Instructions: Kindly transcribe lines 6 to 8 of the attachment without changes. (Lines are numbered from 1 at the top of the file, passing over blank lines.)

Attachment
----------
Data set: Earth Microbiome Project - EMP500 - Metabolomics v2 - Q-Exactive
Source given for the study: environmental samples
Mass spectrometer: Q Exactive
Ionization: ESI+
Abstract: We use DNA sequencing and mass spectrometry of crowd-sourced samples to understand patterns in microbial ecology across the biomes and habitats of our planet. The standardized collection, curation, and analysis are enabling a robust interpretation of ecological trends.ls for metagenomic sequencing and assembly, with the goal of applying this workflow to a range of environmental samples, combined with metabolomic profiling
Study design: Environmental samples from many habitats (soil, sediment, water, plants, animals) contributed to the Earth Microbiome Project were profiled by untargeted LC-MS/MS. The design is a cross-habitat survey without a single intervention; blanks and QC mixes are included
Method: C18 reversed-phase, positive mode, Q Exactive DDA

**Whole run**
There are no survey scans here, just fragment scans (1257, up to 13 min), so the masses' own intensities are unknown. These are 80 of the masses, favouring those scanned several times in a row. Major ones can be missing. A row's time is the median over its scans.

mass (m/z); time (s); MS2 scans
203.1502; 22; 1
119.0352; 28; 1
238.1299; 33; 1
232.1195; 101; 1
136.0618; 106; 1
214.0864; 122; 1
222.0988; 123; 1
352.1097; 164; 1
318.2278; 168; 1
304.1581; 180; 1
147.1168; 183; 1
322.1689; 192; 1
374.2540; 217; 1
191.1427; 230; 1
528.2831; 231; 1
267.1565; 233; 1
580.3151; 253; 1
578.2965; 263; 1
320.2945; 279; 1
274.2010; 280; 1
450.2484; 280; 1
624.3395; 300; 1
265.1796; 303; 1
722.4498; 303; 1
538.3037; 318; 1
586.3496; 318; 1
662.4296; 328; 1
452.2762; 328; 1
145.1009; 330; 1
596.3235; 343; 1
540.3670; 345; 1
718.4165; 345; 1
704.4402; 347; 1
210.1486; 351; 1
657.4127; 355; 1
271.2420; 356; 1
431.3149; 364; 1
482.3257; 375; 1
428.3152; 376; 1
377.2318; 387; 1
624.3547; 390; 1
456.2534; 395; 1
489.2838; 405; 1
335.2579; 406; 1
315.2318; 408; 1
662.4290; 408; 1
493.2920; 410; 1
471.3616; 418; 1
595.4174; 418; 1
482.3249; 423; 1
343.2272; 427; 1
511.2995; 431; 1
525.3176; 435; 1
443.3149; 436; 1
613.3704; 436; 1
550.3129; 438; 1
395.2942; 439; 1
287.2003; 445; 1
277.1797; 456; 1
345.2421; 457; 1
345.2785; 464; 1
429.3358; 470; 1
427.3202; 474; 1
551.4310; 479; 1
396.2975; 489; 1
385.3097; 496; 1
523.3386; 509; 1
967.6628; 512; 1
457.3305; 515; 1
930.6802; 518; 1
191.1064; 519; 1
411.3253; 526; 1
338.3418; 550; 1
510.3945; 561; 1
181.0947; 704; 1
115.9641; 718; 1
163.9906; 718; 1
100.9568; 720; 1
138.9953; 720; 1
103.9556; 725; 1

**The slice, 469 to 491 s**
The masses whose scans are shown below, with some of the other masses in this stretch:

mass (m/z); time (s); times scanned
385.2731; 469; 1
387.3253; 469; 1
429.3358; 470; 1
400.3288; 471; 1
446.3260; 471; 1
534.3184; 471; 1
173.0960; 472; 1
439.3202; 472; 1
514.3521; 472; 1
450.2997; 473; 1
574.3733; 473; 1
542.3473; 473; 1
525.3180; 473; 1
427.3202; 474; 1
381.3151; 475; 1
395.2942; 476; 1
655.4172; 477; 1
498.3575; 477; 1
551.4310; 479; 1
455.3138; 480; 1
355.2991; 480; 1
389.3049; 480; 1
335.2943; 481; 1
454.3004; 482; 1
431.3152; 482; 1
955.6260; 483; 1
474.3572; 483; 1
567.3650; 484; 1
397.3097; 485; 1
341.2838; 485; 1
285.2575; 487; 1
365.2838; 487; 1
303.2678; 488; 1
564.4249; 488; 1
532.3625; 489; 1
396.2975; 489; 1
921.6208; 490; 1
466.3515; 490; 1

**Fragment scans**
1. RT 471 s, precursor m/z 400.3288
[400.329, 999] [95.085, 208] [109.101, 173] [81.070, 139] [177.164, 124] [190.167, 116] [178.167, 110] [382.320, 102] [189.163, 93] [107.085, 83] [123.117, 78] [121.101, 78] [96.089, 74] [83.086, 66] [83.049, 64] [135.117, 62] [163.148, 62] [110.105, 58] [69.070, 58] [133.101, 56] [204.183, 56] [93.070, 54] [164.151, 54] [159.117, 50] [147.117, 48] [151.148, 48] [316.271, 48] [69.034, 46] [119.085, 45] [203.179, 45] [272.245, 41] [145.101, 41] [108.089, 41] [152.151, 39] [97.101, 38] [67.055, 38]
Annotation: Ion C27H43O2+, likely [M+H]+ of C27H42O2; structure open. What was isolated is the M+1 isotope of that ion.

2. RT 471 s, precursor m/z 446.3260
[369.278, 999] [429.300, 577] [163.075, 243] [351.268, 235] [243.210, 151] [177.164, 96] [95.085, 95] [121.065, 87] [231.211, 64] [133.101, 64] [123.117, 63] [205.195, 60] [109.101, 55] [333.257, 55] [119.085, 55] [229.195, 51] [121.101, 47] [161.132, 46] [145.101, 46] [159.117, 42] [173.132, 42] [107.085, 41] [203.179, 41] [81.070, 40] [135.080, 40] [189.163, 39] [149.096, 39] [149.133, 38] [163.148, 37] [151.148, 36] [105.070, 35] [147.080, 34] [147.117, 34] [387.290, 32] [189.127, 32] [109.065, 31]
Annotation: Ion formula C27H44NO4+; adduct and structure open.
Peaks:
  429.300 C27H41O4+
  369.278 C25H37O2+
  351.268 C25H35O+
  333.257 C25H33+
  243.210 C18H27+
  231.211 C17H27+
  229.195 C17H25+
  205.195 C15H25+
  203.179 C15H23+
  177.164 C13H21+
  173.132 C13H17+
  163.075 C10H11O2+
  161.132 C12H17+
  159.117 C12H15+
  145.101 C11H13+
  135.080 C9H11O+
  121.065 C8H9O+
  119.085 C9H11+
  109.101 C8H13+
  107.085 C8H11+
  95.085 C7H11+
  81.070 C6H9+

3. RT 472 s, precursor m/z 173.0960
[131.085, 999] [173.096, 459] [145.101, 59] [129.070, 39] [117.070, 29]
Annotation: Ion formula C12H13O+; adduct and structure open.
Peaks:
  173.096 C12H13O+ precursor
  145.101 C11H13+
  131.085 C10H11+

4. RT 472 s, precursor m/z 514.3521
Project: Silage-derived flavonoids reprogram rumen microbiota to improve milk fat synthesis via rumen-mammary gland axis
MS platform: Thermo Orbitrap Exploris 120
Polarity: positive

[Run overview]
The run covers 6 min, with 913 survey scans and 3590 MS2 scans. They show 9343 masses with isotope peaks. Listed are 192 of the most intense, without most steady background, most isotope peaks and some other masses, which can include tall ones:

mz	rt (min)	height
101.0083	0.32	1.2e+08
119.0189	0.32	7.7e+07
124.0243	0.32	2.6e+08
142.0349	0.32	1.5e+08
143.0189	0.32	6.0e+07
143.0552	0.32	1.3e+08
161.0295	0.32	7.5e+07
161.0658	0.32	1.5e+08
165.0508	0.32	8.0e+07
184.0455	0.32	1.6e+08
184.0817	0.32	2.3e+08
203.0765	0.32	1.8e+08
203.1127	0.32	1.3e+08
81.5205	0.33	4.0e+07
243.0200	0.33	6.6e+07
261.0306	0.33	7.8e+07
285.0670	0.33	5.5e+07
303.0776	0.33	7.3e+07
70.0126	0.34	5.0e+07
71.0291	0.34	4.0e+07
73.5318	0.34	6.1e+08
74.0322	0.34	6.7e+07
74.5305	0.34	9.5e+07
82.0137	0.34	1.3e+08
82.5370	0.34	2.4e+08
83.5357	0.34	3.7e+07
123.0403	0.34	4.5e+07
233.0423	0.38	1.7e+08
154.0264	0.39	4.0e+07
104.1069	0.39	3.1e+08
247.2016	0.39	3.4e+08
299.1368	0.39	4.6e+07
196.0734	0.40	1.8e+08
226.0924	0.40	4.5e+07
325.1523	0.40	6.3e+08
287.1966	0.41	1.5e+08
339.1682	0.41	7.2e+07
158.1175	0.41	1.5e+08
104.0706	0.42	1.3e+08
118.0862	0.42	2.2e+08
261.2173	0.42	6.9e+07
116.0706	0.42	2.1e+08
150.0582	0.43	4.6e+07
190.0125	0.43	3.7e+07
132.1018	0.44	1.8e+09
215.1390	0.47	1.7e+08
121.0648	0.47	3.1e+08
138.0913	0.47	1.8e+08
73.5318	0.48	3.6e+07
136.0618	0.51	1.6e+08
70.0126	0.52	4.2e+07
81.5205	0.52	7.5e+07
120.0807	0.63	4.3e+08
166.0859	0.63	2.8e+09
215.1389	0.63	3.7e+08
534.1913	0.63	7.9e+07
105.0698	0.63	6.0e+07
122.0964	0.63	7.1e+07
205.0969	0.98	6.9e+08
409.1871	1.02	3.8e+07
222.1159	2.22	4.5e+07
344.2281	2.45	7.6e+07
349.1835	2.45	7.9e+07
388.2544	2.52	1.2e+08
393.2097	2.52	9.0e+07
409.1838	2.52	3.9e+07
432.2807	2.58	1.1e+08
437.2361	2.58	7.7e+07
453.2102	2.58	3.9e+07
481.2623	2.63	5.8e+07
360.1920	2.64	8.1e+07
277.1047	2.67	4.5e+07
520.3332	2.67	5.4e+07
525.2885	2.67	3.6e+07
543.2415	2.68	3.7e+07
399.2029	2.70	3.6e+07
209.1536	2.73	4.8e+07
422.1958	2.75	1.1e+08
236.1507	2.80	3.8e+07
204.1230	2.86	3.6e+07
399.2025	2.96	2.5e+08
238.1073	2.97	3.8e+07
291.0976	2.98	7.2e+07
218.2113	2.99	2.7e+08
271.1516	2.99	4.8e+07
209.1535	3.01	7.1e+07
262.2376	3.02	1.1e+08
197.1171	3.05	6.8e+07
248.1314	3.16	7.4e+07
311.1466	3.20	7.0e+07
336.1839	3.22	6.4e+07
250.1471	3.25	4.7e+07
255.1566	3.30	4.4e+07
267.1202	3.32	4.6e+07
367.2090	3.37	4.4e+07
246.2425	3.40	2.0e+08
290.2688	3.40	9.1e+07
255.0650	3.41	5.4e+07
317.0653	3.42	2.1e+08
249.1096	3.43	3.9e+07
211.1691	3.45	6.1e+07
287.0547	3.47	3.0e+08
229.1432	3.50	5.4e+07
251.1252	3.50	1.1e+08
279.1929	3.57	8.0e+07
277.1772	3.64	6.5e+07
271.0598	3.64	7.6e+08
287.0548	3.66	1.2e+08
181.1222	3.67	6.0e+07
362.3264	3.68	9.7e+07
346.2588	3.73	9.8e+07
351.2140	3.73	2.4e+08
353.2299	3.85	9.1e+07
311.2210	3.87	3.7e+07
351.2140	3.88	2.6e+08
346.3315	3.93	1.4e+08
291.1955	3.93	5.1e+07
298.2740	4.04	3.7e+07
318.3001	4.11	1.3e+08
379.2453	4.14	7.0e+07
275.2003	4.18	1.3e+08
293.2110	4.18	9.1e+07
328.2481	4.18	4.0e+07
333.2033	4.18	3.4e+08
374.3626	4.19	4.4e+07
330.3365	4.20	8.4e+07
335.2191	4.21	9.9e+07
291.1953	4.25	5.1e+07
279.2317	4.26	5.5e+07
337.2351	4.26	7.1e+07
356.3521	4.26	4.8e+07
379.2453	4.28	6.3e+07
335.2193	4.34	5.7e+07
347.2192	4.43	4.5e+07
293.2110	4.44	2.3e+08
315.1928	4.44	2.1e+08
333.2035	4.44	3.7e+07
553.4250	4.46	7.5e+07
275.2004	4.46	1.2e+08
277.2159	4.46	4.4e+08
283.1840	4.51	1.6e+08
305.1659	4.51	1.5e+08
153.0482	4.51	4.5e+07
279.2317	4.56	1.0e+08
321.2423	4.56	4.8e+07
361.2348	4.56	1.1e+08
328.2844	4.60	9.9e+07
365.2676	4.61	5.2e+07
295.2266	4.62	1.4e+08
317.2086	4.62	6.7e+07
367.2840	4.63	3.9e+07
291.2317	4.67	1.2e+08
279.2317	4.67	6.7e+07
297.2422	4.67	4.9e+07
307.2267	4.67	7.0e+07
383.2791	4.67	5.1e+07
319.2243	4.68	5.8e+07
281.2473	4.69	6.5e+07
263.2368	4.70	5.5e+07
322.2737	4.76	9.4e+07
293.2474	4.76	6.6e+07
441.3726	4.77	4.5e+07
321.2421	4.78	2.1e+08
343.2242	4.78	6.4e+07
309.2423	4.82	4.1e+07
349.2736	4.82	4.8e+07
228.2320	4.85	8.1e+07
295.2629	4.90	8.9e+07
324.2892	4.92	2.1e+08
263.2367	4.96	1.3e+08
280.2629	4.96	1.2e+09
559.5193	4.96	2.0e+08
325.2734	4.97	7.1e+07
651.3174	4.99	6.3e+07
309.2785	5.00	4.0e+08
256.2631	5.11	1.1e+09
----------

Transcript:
Study design: Environmental samples from many habitats (soil, sediment, water, plants, animals) contributed to the Earth Microbiome Project were profiled by untargeted LC-MS/MS. The design is a cross-habitat survey without a single intervention; blanks and QC mixes are included
Method: C18 reversed-phase, positive mode, Q Exactive DDA

**Whole run**